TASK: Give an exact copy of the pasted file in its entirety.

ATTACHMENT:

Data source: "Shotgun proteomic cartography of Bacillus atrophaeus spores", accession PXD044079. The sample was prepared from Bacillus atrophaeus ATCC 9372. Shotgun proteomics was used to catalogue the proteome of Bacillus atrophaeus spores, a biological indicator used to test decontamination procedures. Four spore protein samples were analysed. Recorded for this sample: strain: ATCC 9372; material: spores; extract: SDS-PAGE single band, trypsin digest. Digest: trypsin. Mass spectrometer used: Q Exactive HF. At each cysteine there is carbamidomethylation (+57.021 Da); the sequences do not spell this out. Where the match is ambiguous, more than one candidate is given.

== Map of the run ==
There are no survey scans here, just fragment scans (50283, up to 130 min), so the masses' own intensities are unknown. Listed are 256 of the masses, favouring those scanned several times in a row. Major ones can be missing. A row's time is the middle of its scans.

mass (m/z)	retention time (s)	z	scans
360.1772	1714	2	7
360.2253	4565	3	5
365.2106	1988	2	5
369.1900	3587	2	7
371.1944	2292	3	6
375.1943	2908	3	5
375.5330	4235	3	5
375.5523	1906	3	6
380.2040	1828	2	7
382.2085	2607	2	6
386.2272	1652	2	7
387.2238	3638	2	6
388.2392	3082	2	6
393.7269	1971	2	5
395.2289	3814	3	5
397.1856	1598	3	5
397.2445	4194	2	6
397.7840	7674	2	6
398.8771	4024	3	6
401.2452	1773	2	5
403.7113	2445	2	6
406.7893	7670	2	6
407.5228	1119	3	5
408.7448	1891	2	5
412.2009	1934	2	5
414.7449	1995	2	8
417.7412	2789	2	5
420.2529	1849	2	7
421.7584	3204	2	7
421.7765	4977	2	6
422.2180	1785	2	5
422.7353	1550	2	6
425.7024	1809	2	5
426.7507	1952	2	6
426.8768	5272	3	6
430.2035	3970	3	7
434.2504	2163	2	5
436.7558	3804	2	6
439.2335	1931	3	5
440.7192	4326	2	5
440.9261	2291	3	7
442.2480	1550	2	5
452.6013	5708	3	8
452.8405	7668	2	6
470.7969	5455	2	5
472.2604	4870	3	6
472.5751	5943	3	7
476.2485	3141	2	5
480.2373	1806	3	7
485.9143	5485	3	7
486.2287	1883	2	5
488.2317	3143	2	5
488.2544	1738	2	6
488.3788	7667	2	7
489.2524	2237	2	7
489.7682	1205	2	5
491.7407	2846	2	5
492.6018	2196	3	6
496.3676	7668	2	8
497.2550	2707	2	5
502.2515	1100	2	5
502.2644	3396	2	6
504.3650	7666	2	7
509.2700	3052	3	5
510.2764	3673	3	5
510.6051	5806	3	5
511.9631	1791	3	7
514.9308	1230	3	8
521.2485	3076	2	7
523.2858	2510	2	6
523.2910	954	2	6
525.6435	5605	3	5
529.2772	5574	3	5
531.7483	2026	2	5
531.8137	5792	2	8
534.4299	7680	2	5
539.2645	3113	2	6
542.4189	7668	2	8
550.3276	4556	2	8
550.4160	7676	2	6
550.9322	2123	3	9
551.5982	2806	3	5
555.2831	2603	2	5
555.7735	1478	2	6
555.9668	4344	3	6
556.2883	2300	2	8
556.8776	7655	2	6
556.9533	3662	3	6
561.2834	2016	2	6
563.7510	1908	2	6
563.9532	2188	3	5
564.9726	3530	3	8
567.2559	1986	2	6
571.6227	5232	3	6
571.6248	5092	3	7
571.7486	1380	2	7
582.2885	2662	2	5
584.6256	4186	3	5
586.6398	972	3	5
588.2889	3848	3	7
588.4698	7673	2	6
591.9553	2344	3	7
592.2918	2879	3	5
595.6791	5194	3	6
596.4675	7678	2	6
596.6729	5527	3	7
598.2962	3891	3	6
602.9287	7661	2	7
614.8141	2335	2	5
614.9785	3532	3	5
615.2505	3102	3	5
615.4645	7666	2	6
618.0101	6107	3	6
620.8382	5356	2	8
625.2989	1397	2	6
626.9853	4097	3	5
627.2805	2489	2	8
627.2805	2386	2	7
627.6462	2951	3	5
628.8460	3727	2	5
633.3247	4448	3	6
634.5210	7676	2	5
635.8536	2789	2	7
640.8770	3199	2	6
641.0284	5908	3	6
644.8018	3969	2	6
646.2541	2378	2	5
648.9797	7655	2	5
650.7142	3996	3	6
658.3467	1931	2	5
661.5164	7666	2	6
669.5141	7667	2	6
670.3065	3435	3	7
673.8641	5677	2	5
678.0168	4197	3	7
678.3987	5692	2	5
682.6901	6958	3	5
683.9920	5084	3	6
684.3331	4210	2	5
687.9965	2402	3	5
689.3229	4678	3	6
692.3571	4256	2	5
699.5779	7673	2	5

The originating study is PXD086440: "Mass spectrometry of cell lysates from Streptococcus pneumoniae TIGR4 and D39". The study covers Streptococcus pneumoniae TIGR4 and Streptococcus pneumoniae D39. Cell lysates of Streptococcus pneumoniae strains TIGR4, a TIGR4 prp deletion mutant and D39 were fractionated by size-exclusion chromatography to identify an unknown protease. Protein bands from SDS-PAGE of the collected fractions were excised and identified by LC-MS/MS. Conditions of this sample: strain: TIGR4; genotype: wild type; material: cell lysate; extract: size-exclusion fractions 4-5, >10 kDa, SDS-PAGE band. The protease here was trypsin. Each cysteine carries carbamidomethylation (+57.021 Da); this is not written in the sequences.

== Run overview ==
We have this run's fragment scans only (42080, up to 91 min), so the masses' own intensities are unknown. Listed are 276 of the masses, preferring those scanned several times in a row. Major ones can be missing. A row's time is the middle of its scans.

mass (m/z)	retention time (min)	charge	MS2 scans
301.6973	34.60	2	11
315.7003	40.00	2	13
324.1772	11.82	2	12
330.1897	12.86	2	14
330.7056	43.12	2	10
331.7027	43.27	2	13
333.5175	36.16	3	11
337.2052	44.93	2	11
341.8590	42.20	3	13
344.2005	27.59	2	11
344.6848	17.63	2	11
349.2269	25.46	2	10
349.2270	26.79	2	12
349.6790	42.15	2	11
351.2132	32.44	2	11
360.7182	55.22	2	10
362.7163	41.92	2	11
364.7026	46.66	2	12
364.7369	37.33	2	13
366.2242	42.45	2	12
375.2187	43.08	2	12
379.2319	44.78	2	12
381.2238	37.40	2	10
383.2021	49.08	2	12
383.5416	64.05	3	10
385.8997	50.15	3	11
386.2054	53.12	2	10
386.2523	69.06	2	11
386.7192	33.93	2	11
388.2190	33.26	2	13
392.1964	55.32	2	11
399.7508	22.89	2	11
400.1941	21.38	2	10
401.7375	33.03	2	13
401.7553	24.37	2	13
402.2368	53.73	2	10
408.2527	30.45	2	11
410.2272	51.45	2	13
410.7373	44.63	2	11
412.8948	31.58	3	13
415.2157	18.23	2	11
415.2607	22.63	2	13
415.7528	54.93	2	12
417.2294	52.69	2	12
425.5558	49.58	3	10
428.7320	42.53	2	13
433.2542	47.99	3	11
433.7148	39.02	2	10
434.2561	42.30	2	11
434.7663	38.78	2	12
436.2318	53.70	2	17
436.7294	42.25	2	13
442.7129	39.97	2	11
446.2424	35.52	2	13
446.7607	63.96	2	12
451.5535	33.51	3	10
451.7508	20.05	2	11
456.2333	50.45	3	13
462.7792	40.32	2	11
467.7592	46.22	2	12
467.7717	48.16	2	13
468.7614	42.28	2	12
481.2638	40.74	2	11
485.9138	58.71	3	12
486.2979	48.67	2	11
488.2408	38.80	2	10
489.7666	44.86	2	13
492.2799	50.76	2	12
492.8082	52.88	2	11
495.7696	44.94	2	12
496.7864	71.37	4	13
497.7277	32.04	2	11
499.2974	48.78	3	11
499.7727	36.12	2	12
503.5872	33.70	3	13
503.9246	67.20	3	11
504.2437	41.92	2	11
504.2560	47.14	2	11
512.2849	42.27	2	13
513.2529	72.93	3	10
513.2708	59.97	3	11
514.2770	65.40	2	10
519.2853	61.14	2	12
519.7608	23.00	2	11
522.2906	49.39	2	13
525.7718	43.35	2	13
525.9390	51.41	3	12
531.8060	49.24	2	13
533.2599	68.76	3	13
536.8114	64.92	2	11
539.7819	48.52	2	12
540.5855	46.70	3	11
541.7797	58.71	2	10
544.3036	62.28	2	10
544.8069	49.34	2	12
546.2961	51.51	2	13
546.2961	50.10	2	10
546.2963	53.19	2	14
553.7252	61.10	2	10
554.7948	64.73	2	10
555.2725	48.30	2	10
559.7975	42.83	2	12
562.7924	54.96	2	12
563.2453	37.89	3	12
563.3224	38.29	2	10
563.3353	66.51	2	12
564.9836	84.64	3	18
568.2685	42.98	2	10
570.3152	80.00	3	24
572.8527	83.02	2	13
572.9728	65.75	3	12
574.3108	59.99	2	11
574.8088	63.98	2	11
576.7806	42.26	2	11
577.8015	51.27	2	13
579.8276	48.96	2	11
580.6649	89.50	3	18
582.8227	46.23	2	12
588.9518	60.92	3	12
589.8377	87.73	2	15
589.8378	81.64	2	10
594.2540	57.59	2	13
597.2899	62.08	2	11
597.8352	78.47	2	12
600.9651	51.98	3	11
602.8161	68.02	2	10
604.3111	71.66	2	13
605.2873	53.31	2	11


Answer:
Data source: "Shotgun proteomic cartography of Bacillus atrophaeus spores", accession PXD044079. The sample was prepared from Bacillus atrophaeus ATCC 9372. Shotgun proteomics was used to catalogue the proteome of Bacillus atrophaeus spores, a biological indicator used to test decontamination procedures. Four spore protein samples were analysed. Recorded for this sample: strain: ATCC 9372; material: spores; extract: SDS-PAGE single band, trypsin digest. Digest: trypsin. Mass spectrometer used: Q Exactive HF. At each cysteine there is carbamidomethylation (+57.021 Da); the sequences do not spell this out. Where the match is ambiguous, more than one candidate is given.

== Map of the run ==
There are no survey scans here, just fragment scans (50283, up to 130 min), so the masses' own intensities are unknown. Listed are 256 of the masses, favouring those scanned several times in a row. Major ones can be missing. A row's time is the middle of its scans.

mass (m/z)	retention time (s)	z	scans
360.1772	1714	2	7
360.2253	4565	3	5
365.2106	1988	2	5
369.1900	3587	2	7
371.1944	2292	3	6
375.1943	2908	3	5
375.5330	4235	3	5
375.5523	1906	3	6
380.2040	1828	2	7
382.2085	2607	2	6
386.2272	1652	2	7
387.2238	3638	2	6
388.2392	3082	2	6
393.7269	1971	2	5
395.2289	3814	3	5
397.1856	1598	3	5
397.2445	4194	2	6
397.7840	7674	2	6
398.8771	4024	3	6
401.2452	1773	2	5
403.7113	2445	2	6
406.7893	7670	2	6
407.5228	1119	3	5
408.7448	1891	2	5
412.2009	1934	2	5
414.7449	1995	2	8
417.7412	2789	2	5
420.2529	1849	2	7
421.7584	3204	2	7
421.7765	4977	2	6
422.2180	1785	2	5
422.7353	1550	2	6
425.7024	1809	2	5
426.7507	1952	2	6
426.8768	5272	3	6
430.2035	3970	3	7
434.2504	2163	2	5
436.7558	3804	2	6
439.2335	1931	3	5
440.7192	4326	2	5
440.9261	2291	3	7
442.2480	1550	2	5
452.6013	5708	3	8
452.8405	7668	2	6
470.7969	5455	2	5
472.2604	4870	3	6
472.5751	5943	3	7
476.2485	3141	2	5
480.2373	1806	3	7
485.9143	5485	3	7
486.2287	1883	2	5
488.2317	3143	2	5
488.2544	1738	2	6
488.3788	7667	2	7
489.2524	2237	2	7
489.7682	1205	2	5
491.7407	2846	2	5
492.6018	2196	3	6
496.3676	7668	2	8
497.2550	2707	2	5
502.2515	1100	2	5
502.2644	3396	2	6
504.3650	7666	2	7
509.2700	3052	3	5
510.2764	3673	3	5
510.6051	5806	3	5
511.9631	1791	3	7
514.9308	1230	3	8
521.2485	3076	2	7
523.2858	2510	2	6
523.2910	954	2	6
525.6435	5605	3	5
529.2772	5574	3	5
531.7483	2026	2	5
531.8137	5792	2	8
534.4299	7680	2	5
539.2645	3113	2	6
542.4189	7668	2	8
550.3276	4556	2	8
550.4160	7676	2	6
550.9322	2123	3	9
551.5982	2806	3	5
555.2831	2603	2	5
555.7735	1478	2	6
555.9668	4344	3	6
556.2883	2300	2	8
556.8776	7655	2	6
556.9533	3662	3	6
561.2834	2016	2	6
563.7510	1908	2	6
563.9532	2188	3	5
564.9726	3530	3	8
567.2559	1986	2	6
571.6227	5232	3	6
571.6248	5092	3	7
571.7486	1380	2	7
582.2885	2662	2	5
584.6256	4186	3	5
586.6398	972	3	5
588.2889	3848	3	7
588.4698	7673	2	6
591.9553	2344	3	7
592.2918	2879	3	5
595.6791	5194	3	6
596.4675	7678	2	6
596.6729	5527	3	7
598.2962	3891	3	6
602.9287	7661	2	7
614.8141	2335	2	5
614.9785	3532	3	5
615.2505	3102	3	5
615.4645	7666	2	6
618.0101	6107	3	6
620.8382	5356	2	8
625.2989	1397	2	6
626.9853	4097	3	5
627.2805	2489	2	8
627.2805	2386	2	7
627.6462	2951	3	5
628.8460	3727	2	5
633.3247	4448	3	6
634.5210	7676	2	5
635.8536	2789	2	7
640.8770	3199	2	6
641.0284	5908	3	6
644.8018	3969	2	6
646.2541	2378	2	5
648.9797	7655	2	5
650.7142	3996	3	6
658.3467	1931	2	5
661.5164	7666	2	6
669.5141	7667	2	6
670.3065	3435	3	7
673.8641	5677	2	5
678.0168	4197	3	7
678.3987	5692	2	5
682.6901	6958	3	5
683.9920	5084	3	6
684.3331	4210	2	5
687.9965	2402	3	5
689.3229	4678	3	6
692.3571	4256	2	5
699.5779	7673	2	5

The originating study is PXD086440: "Mass spectrometry of cell lysates from Streptococcus pneumoniae TIGR4 and D39". The study covers Streptococcus pneumoniae TIGR4 and Streptococcus pneumoniae D39. Cell lysates of Streptococcus pneumoniae strains TIGR4, a TIGR4 prp deletion mutant and D39 were fractionated by size-exclusion chromatography to identify an unknown protease. Protein bands from SDS-PAGE of the collected fractions were excised and identified by LC-MS/MS. Conditions of this sample: strain: TIGR4; genotype: wild type; material: cell lysate; extract: size-exclusion fractions 4-5, >10 kDa, SDS-PAGE band. The protease here was trypsin. Each cysteine carries carbamidomethylation (+57.021 Da); this is not written in the sequences.

== Run overview ==
We have this run's fragment scans only (42080, up to 91 min), so the masses' own intensities are unknown. Listed are 276 of the masses, preferring those scanned several times in a row. Major ones can be missing. A row's time is the middle of its scans.

mass (m/z)	retention time (min)	charge	MS2 scans
301.6973	34.60	2	11
315.7003	40.00	2	13
324.1772	11.82	2	12
330.1897	12.86	2	14
330.7056	43.12	2	10
331.7027	43.27	2	13
333.5175	36.16	3	11
337.2052	44.93	2	11
341.8590	42.20	3	13
344.2005	27.59	2	11
344.6848	17.63	2	11
349.2269	25.46	2	10
349.2270	26.79	2	12
349.6790	42.15	2	11
351.2132	32.44	2	11
360.7182	55.22	2	10
362.7163	41.92	2	11
364.7026	46.66	2	12
364.7369	37.33	2	13
366.2242	42.45	2	12
375.2187	43.08	2	12
379.2319	44.78	2	12
381.2238	37.40	2	10
383.2021	49.08	2	12
383.5416	64.05	3	10
385.8997	50.15	3	11
386.2054	53.12	2	10
386.2523	69.06	2	11
386.7192	33.93	2	11
388.2190	33.26	2	13
392.1964	55.32	2	11
399.7508	22.89	2	11
400.1941	21.38	2	10
401.7375	33.03	2	13
401.7553	24.37	2	13
402.2368	53.73	2	10
408.2527	30.45	2	11
410.2272	51.45	2	13
410.7373	44.63	2	11
412.8948	31.58	3	13
415.2157	18.23	2	11
415.2607	22.63	2	13
415.7528	54.93	2	12
417.2294	52.69	2	12
425.5558	49.58	3	10
428.7320	42.53	2	13
433.2542	47.99	3	11
433.7148	39.02	2	10
434.2561	42.30	2	11
434.7663	38.78	2	12
436.2318	53.70	2	17
436.7294	42.25	2	13
442.7129	39.97	2	11
446.2424	35.52	2	13
446.7607	63.96	2	12
451.5535	33.51	3	10
451.7508	20.05	2	11
456.2333	50.45	3	13
462.7792	40.32	2	11
467.7592	46.22	2	12
467.7717	48.16	2	13
468.7614	42.28	2	12
481.2638	40.74	2	11
485.9138	58.71	3	12
486.2979	48.67	2	11
488.2408	38.80	2	10
489.7666	44.86	2	13
492.2799	50.76	2	12
492.8082	52.88	2	11
495.7696	44.94	2	12
496.7864	71.37	4	13
497.7277	32.04	2	11
499.2974	48.78	3	11
499.7727	36.12	2	12
503.5872	33.70	3	13
503.9246	67.20	3	11
504.2437	41.92	2	11
504.2560	47.14	2	11
512.2849	42.27	2	13
513.2529	72.93	3	10
513.2708	59.97	3	11
514.2770	65.40	2	10
519.2853	61.14	2	12
519.7608	23.00	2	11
522.2906	49.39	2	13
525.7718	43.35	2	13
525.9390	51.41	3	12
531.8060	49.24	2	13
533.2599	68.76	3	13
536.8114	64.92	2	11
539.7819	48.52	2	12
540.5855	46.70	3	11
541.7797	58.71	2	10
544.3036	62.28	2	10
544.8069	49.34	2	12
546.2961	51.51	2	13
546.2961	50.10	2	10
546.2963	53.19	2	14
553.7252	61.10	2	10
554.7948	64.73	2	10
555.2725	48.30	2	10
559.7975	42.83	2	12
562.7924	54.96	2	12
563.2453	37.89	3	12
563.3224	38.29	2	10
563.3353	66.51	2	12
564.9836	84.64	3	18
568.2685	42.98	2	10
570.3152	80.00	3	24
572.8527	83.02	2	13
572.9728	65.75	3	12
574.3108	59.99	2	11
574.8088	63.98	2	11
576.7806	42.26	2	11
577.8015	51.27	2	13
579.8276	48.96	2	11
580.6649	89.50	3	18
582.8227	46.23	2	12
588.9518	60.92	3	12
589.8377	87.73	2	15
589.8378	81.64	2	10
594.2540	57.59	2	13
597.2899	62.08	2	11
597.8352	78.47	2	12
600.9651	51.98	3	11
602.8161	68.02	2	10
604.3111	71.66	2	13
605.2873	53.31	2	11